|Dawson looks at Prairie|
|South End of Culvert|
In the afternoon we load supplies and horse hay onto the flat bed. Mike leaves for the river with two hours of daylight, hoping to spot the herd above the Imnaha.. Prairie and Jon and I finish packing another load and head down in the dark. We arrive to a fire in the stove and a light on (yeah solar system!), but no water. It's 40 degrees and the wind is in a steady blow down canyon.
Saturday morning, just as the horses are saddled, Gabe, Cammie and Dawson pull up and Zeke is with them. Mike and Prairie are headed upriver toward Basin Creek, where Mike spotted some of the herd, about six miles away. Gabe and Cammie ride out toward Walking Cane to open a gate on the drift fence.
|Gabe, Prairie, Cammie on the Rye Bench|
Zeke and I stay behind to work on the water line. As we hike up the steep draw to the spring box, Dawson scrambles over the trail, fending off the claws of wild rose and hawthorn branches with one arm, the other firmly held in my grip. There's water in the springbox, and a wet place where the line might have a crack. We poke around in the muck, then decide to head back. Nap time and we need a shovel. Dawson scrambles down slope with equal enthusiasm, "leaping" off rocks and stomping through an icy mud hole. At the bottom, Zeke and I spot where the pipe is apart. We walked right by it on the way up.
Back at the house, I look out the kitchen window upriver, clouds are rolling toward us like dense smoke, the snowfall obliterating landmarks from sight. The temperature is dropping fast and the wind is picking up. Dawson looks out the window, "Storm's coming Grandma." I'm wondering how far the riders and cattle have made it, where on the canyonside they will be when the storm hits.
|Storm clouds descending|
|Headed home ahead of the storm|
Sunday morning the snow has stopped. Mike and I saddle up and head out to gather the cattle off the Rye Bench. It's a slick climb, the horses are sharp shod with caulks, but the four inches of wet snow ball up under their hooves, making them slide a bit on the steep north. On the bench, the cattle are scattered in three bunches and it takes longer to gather than we hoped.
A solitary elk calf is in with herd and we wonder where her mother is, or the rest of her family. All day she follows along, sometimes wandering off a ways, then trotting back into the cows with long bouncing strides. As she stands fifteen feet from my horse, I realize I've never been this close to an elk calf before, and I admire her thick coat, her large dark eyes, how tall she is, the mewing noises she makes as she scans the canyon behind us.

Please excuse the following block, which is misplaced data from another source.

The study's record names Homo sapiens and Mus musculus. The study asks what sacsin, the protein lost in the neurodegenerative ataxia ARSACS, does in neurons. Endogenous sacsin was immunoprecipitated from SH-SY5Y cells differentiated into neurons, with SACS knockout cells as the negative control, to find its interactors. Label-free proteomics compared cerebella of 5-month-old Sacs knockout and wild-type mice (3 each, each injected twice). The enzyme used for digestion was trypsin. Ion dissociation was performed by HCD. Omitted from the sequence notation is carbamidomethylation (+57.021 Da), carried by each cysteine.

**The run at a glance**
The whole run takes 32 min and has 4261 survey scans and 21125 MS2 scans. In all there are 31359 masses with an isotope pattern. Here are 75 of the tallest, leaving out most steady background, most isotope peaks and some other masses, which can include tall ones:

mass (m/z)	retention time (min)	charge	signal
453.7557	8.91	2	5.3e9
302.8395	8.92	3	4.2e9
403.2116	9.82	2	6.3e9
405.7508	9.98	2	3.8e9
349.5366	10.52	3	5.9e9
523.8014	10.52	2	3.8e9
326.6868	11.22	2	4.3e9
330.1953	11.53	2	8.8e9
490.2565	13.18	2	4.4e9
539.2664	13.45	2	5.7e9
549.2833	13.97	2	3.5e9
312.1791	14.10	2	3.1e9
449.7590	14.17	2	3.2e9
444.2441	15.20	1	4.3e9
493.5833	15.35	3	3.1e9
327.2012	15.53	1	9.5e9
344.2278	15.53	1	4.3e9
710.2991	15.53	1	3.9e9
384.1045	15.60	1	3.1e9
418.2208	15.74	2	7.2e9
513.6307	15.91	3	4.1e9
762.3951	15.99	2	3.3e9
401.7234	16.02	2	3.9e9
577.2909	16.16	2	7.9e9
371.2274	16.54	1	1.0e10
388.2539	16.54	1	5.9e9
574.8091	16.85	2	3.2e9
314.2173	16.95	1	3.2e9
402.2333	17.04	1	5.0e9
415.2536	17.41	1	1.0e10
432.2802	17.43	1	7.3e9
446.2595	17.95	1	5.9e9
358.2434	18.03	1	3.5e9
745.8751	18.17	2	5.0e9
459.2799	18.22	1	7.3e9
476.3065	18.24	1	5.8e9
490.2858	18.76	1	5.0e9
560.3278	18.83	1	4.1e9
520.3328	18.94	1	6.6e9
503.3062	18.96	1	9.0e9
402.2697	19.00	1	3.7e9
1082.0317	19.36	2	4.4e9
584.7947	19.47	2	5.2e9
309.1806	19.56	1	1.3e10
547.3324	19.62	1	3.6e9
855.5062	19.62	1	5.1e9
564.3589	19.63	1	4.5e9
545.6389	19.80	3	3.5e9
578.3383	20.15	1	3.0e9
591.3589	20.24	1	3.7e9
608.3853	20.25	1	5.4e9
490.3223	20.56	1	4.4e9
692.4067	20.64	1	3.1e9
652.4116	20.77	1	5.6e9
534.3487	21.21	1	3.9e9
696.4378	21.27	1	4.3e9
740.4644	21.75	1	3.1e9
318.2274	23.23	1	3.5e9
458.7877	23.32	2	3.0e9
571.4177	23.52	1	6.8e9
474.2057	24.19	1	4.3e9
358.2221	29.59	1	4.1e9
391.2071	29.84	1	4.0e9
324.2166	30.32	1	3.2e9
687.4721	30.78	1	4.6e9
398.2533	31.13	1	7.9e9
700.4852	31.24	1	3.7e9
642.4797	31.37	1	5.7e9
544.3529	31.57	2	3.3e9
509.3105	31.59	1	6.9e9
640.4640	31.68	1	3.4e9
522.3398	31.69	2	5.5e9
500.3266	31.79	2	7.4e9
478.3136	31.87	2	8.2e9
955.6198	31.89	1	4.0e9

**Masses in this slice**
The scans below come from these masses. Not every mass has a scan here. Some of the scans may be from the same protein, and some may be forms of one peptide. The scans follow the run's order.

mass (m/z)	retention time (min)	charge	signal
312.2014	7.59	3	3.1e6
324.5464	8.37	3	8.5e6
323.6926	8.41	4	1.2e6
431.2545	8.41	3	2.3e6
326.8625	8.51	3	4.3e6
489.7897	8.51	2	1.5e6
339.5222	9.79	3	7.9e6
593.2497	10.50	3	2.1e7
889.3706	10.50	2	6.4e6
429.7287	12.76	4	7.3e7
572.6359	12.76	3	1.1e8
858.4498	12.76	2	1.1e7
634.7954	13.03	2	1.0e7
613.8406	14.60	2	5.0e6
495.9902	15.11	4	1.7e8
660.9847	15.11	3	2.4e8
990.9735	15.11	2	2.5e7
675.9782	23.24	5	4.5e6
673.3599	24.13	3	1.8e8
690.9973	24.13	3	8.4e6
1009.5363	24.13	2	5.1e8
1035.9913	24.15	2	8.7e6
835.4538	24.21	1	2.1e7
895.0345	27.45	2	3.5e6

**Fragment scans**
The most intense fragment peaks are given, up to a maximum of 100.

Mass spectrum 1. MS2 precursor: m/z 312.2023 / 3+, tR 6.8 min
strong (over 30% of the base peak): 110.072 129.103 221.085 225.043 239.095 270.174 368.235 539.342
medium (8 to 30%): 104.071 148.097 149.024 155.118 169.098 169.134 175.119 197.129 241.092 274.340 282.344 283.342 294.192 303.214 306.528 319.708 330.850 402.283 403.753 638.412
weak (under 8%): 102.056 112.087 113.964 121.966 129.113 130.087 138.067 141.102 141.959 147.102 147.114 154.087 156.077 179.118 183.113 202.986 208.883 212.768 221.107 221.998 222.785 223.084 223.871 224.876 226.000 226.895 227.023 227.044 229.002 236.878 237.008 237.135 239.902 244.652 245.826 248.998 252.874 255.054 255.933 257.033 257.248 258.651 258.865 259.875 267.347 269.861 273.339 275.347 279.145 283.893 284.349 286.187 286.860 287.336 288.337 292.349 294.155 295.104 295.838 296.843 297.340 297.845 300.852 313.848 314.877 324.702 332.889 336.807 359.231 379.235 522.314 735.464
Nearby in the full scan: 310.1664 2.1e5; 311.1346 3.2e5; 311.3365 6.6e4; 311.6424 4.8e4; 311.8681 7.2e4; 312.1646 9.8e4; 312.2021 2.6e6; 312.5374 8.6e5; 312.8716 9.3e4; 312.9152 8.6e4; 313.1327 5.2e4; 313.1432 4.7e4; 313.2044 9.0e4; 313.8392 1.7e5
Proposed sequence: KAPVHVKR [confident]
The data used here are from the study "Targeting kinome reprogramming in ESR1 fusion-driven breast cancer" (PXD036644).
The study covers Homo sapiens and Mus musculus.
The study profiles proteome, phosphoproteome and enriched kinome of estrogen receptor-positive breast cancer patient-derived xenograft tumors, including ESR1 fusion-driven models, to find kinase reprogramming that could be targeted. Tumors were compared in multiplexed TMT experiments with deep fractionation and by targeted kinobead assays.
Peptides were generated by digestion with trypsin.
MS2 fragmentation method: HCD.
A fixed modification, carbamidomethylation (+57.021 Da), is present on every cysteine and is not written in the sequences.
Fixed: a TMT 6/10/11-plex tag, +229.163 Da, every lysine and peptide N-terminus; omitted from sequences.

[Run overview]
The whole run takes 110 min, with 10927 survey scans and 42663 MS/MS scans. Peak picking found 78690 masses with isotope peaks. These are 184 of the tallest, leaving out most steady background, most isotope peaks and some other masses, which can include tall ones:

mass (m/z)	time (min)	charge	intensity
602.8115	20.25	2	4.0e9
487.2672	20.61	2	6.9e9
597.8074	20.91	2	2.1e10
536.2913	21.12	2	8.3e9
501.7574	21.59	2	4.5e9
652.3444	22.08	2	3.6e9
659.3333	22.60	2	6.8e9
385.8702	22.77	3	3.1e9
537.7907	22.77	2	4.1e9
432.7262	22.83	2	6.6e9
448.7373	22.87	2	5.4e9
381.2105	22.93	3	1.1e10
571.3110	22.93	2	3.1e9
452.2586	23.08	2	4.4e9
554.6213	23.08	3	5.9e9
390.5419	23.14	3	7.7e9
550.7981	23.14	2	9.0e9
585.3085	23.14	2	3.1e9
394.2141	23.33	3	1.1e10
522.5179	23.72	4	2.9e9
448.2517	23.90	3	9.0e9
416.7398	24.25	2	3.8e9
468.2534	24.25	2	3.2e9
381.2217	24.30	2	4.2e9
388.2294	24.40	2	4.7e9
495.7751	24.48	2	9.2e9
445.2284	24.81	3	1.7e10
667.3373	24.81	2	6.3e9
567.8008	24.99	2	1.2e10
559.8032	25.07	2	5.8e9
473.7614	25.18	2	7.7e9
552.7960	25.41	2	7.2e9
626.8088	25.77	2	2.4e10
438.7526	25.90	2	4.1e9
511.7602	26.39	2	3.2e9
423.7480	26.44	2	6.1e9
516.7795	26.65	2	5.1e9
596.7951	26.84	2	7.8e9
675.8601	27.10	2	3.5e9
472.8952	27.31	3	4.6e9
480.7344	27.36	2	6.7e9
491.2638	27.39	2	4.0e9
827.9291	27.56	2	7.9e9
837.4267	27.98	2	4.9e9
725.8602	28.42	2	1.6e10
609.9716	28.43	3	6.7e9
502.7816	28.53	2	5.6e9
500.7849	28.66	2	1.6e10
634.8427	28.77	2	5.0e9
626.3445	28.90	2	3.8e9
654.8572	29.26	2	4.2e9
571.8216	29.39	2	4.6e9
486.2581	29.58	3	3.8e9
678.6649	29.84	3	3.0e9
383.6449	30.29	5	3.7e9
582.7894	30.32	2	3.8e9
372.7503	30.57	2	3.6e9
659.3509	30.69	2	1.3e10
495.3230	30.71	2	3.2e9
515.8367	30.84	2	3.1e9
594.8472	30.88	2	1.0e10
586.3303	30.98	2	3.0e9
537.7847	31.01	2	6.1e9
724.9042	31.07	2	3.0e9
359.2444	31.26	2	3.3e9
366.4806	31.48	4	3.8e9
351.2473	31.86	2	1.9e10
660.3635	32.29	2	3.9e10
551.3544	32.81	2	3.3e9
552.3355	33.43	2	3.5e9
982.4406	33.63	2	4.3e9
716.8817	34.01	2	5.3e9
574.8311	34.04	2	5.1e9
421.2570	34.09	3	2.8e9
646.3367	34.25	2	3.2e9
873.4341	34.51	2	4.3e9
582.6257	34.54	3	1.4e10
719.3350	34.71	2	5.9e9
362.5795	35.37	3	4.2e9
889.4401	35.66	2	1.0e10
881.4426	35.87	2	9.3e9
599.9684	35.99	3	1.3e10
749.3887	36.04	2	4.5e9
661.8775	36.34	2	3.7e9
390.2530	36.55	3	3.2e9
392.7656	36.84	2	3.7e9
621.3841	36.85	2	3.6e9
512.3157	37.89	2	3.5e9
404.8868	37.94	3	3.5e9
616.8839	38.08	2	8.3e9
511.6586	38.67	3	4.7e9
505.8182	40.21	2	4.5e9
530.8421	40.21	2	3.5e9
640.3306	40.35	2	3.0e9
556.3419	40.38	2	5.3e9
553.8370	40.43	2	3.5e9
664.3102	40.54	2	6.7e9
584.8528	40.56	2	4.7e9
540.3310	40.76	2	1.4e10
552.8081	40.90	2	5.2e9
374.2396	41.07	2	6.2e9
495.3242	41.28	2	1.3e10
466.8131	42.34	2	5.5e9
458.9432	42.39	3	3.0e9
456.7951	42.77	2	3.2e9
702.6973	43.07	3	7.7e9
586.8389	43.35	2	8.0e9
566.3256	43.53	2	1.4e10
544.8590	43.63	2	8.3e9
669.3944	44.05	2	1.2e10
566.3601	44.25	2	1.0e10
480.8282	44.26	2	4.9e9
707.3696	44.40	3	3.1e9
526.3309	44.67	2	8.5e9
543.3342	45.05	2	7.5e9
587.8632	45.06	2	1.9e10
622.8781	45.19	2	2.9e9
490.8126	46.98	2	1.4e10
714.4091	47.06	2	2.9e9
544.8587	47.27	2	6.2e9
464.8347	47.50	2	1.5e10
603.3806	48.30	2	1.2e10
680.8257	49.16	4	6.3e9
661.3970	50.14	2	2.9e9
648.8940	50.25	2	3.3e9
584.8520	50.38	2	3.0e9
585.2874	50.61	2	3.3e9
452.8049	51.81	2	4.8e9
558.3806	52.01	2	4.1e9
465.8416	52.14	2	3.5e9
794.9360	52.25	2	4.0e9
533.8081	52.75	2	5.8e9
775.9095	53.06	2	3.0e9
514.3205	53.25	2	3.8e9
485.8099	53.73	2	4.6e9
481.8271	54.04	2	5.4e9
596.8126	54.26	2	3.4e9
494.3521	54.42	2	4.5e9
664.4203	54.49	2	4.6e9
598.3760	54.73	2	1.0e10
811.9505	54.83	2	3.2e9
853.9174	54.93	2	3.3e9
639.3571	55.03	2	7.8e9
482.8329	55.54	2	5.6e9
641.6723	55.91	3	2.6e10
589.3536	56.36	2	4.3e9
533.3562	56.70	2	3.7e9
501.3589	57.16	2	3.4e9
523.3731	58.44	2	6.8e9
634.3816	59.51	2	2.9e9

In the afternoon, Mike spots a herd of elk high above us on the canyonside, and the elk calf leaves us to find her own kind. We drop down, cross the creek and turn the cattle through the gate onto the Horse Creek road. My feet are soaking wet, we've clawed through thickets of hawthorn, I'm hungry and my horse is tired. I'm looking forward to meeting the rest of the family at the Pumpkin Creek cabin, where lunch will be waiting.
The cows have other ideas. They would rather head up the other side of the canyon and onto the east bench, than trail up the narrow road. It's the hardest part of the day, but we finally get them lined out, and I swear the trick is that I start whistling "B-I-N-G-O". They seem to have an aversion to it, and want to move, so I keep whistling until my lips cramp up. Finally we're through the last gate and can let the cattle settle and scatter. I'm hoping Gabe has finished the rock jack on the drift fence, and plugged any other holes that would make it easy for the herd to head back toward more familiar territory. It's been four years since we had cattle on this range. It will take a while for them to make themselves at home.
By Sara at Magpie Ranch, home of Bunchgrass Beef